A RECENT discovery by scientists at The University of WA could be a game changer in terms of how wheat crops perform in salt-affected soils.
Published in the journal New Phytologist, the research from the UWA School of Molecular Sciences, the ARC Centre of Excellence in Plant Energy Biology (PEB) and The National University of Malaysia uncovered two enzymes in wheat that are especially sensitive to salt and that appear to be the weak link that leads to plant death in saline soils.
Lead author of the study Nicolas Taylor, UWA PEB, said they took wheat plants from the field and also tested salt-treated plants in the lab to analyse metabolic networks within those plants and studied the chemical reactions and which ones were changing under salt and which weren't.
"From that process, we were able to narrow it down to a couple of key enzymes that seemed to be really affected by salt much more than similar enzymes in other parts of the metabolism of the plant," Dr Taylor said.
"We then tested those enzymes and found they were really sensitive, but at the same time the wheat was using a natural defence system that can bypass one of the sensitive enzymes, partially protecting it against salt."
The bypass system identified by the researchers, called the GABA shunt, allowed wheat plants to stop using one of their salt-sensitive enzymes when threatened by saline soil.
However, the resistance provided by the GABA shunt also appears to have a limit and is overpowered by especially saline soils.
"If you imagine a whole range of chemical reactions going on in the plant, converting one thing to another, these particular things weren't able to be converted and so the plant had to do a bypass," Dr Taylor said.
"Why this might have good implications is we can look at other plants and their enzymes and see if they are equally insusceptible to salt.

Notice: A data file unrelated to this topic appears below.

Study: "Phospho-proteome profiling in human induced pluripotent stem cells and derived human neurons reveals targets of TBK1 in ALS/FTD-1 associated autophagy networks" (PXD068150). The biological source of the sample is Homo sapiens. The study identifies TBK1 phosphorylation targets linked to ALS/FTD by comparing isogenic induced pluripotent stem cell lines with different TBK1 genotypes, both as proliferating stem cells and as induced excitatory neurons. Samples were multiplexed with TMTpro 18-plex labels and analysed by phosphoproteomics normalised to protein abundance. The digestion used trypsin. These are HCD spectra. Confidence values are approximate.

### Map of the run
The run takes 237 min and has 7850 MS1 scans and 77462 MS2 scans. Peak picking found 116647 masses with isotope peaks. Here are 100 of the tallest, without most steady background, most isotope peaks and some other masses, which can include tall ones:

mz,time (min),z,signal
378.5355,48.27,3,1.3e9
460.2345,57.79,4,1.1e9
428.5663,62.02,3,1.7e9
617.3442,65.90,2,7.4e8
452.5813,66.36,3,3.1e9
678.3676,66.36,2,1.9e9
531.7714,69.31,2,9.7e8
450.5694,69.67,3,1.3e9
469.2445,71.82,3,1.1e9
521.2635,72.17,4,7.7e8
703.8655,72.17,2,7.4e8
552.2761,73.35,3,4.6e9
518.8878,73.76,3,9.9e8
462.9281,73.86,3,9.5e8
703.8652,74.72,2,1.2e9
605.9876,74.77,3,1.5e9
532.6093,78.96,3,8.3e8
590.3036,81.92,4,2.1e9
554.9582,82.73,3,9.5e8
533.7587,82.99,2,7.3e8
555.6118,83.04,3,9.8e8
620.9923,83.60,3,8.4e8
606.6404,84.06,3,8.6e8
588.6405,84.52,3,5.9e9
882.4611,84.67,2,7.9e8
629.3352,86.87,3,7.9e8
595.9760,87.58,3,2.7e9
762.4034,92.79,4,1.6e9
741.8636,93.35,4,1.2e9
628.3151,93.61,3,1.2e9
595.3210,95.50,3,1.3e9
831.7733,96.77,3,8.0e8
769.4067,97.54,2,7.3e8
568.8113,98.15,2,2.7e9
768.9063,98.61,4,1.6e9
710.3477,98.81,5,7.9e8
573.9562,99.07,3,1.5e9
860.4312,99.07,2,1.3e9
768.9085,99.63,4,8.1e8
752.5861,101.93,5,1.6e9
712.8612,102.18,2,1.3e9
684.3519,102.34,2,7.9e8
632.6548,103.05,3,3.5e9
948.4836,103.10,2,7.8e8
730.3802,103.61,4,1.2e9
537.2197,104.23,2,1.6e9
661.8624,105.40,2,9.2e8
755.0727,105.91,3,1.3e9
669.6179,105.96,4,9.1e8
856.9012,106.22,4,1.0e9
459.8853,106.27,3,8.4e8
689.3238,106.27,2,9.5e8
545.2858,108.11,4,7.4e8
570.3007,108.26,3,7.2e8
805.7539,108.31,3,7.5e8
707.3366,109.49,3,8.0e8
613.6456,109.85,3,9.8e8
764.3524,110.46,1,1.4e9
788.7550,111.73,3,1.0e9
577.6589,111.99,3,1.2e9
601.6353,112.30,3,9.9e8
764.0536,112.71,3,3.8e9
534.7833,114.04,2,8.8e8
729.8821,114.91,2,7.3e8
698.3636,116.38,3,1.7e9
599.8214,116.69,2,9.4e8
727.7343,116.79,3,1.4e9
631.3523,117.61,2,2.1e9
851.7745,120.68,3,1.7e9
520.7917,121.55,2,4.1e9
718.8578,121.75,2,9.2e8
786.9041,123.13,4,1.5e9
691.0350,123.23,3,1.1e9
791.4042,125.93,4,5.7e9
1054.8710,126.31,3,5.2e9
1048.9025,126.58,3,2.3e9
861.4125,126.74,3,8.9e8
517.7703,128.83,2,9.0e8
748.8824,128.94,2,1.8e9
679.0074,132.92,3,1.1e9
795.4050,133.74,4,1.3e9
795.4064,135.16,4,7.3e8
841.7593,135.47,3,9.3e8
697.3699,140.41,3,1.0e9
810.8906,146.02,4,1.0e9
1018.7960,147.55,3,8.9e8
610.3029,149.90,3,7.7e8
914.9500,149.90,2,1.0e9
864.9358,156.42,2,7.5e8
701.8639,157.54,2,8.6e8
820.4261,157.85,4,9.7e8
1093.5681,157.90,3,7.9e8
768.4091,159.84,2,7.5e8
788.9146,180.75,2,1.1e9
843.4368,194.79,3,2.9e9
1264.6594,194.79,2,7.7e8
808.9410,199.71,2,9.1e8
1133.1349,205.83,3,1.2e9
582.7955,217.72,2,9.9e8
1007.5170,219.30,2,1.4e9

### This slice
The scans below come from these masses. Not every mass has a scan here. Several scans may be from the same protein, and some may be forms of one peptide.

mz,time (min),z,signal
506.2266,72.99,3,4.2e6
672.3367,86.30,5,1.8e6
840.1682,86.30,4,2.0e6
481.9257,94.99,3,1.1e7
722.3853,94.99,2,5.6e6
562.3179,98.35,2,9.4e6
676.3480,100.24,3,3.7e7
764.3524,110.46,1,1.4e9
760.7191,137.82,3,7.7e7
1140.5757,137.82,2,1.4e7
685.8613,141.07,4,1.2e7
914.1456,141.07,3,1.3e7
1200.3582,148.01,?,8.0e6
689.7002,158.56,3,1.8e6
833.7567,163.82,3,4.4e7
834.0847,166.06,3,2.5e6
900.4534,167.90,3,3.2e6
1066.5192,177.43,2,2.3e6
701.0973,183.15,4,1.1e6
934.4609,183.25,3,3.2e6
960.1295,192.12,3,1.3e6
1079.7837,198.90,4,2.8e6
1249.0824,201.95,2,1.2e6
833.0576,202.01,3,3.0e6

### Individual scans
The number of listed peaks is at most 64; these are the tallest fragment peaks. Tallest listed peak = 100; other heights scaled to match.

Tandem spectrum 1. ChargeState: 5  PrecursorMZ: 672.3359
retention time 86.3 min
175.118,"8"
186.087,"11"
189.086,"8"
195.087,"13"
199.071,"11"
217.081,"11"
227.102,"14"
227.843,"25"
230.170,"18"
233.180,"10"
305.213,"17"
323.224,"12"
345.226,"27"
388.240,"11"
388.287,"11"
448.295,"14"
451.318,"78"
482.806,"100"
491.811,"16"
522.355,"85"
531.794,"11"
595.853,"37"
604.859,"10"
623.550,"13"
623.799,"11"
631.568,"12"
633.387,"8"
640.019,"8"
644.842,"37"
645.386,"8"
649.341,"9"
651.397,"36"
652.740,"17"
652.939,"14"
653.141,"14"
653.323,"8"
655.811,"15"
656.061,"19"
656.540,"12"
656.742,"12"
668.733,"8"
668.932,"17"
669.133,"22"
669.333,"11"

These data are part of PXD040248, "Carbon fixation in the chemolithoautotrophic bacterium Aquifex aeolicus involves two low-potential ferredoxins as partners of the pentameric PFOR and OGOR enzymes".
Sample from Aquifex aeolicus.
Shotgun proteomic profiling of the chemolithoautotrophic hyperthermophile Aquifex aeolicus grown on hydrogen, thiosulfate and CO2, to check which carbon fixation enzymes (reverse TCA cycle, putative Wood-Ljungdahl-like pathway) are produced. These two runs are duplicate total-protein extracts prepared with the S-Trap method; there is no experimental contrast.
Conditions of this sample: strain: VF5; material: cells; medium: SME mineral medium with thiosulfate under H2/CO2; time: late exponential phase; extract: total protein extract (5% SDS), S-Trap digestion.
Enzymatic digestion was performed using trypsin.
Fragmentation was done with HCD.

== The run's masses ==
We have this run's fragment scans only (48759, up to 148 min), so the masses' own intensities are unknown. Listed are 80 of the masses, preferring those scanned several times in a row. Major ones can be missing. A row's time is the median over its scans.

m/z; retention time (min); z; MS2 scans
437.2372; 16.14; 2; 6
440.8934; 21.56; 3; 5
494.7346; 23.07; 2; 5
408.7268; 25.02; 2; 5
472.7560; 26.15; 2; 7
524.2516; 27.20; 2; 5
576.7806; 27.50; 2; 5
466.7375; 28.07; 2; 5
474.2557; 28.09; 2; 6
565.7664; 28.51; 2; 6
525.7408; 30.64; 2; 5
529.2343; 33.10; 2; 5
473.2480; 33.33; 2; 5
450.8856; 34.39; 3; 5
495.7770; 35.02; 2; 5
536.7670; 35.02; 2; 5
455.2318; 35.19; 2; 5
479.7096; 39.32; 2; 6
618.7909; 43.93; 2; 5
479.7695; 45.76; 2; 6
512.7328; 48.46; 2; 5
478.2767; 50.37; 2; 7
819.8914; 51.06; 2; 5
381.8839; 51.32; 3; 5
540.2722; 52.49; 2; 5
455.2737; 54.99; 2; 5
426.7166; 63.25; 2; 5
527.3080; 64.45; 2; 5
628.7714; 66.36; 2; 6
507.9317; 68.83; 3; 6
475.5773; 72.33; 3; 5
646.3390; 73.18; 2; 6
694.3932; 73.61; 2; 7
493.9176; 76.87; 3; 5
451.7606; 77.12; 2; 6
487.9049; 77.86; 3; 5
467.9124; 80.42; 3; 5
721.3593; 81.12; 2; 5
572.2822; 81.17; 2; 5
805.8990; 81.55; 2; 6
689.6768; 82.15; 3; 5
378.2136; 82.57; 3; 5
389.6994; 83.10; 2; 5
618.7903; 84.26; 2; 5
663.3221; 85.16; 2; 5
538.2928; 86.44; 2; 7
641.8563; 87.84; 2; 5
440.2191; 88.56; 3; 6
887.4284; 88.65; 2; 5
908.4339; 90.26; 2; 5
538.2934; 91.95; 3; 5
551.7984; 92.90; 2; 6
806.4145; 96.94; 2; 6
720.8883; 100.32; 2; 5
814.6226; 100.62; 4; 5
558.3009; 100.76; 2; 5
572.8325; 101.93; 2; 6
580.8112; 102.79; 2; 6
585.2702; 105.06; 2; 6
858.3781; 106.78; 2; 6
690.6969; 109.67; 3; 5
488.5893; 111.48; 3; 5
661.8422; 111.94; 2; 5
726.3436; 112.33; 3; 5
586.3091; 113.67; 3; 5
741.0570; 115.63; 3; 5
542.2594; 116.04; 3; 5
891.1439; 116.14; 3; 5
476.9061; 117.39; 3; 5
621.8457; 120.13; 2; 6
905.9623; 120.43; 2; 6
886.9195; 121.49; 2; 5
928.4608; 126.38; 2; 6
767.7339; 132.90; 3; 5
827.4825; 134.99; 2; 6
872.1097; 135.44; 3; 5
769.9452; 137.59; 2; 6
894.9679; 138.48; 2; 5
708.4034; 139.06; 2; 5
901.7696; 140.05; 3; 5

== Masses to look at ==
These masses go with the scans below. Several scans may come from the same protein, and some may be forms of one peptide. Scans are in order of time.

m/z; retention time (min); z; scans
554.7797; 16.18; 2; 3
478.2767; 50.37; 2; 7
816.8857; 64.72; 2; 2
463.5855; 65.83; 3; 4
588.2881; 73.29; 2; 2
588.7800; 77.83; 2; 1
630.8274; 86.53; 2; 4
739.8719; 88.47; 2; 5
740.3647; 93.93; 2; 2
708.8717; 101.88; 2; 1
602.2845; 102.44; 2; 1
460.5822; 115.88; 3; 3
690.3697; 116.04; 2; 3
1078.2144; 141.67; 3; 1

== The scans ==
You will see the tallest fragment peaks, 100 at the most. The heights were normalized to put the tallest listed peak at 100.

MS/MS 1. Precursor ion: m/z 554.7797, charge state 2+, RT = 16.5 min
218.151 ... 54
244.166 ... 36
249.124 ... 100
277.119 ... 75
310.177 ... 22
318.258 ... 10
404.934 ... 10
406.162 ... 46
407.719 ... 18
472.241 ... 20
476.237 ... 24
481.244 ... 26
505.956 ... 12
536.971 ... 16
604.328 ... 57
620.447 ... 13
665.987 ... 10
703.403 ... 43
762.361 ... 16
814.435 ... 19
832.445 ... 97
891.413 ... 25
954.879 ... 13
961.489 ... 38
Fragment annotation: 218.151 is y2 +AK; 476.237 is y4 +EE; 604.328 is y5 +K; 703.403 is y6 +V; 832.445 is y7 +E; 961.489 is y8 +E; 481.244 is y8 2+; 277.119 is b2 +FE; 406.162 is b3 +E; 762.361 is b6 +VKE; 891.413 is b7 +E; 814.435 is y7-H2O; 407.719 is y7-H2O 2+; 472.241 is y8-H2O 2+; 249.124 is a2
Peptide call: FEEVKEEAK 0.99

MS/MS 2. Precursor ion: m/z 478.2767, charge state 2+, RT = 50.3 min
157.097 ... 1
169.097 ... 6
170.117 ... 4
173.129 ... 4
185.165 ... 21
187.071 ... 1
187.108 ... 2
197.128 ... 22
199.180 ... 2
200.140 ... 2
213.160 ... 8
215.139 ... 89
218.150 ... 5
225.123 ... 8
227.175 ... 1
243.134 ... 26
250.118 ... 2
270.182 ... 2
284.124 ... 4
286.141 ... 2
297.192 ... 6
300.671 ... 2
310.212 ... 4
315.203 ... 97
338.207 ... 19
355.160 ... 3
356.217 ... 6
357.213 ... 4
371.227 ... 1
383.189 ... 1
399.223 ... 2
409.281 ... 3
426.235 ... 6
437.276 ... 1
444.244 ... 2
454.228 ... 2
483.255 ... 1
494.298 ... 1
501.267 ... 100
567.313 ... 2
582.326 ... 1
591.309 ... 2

"You might think that barley is less salt sensitive, so is there something physically different about its enzymes that make it less salt sensitive and that is what we are following up now."
Dr Taylor said it had taken five years to get the research to this point.
"In that time we have been building a database of proteins that exist in wheat," he said.
"We had to do that first so that we can then use that database to interrogate the stress response to salt.
"We are also doing it for heat and cold and some other things as well.
"Once we had built that database, we had a PhD student who over a period of 18 months was able to investigate that salt response and narrow it down to these couple of enzymes and then prove it and then we wrote and published this paper.
"If we can learn how to control the GABA shunt, its timing and intensity, we may be able to boost the wheat plant's natural resistance to salt, without an impact on yield.
"By understanding exactly how salt is damaging wheat plants, we can look for varieties with improved natural salt tolerance and introduce them into breeding programs."
Dr Taylor said they were investigating barley to see if there was a similar effect and were excited about the potential of extending the research to take in other limiting factors within the WA grain industry.
"We are thinking now that we can apply it to other sorts of questions about challenges that are faced by WA farmers," he said.
"For example, we can nail down the enzymes that are really susceptible to frost and also end of season heat stress.
"We have proven our theory and we want to apply it to as many things as we can."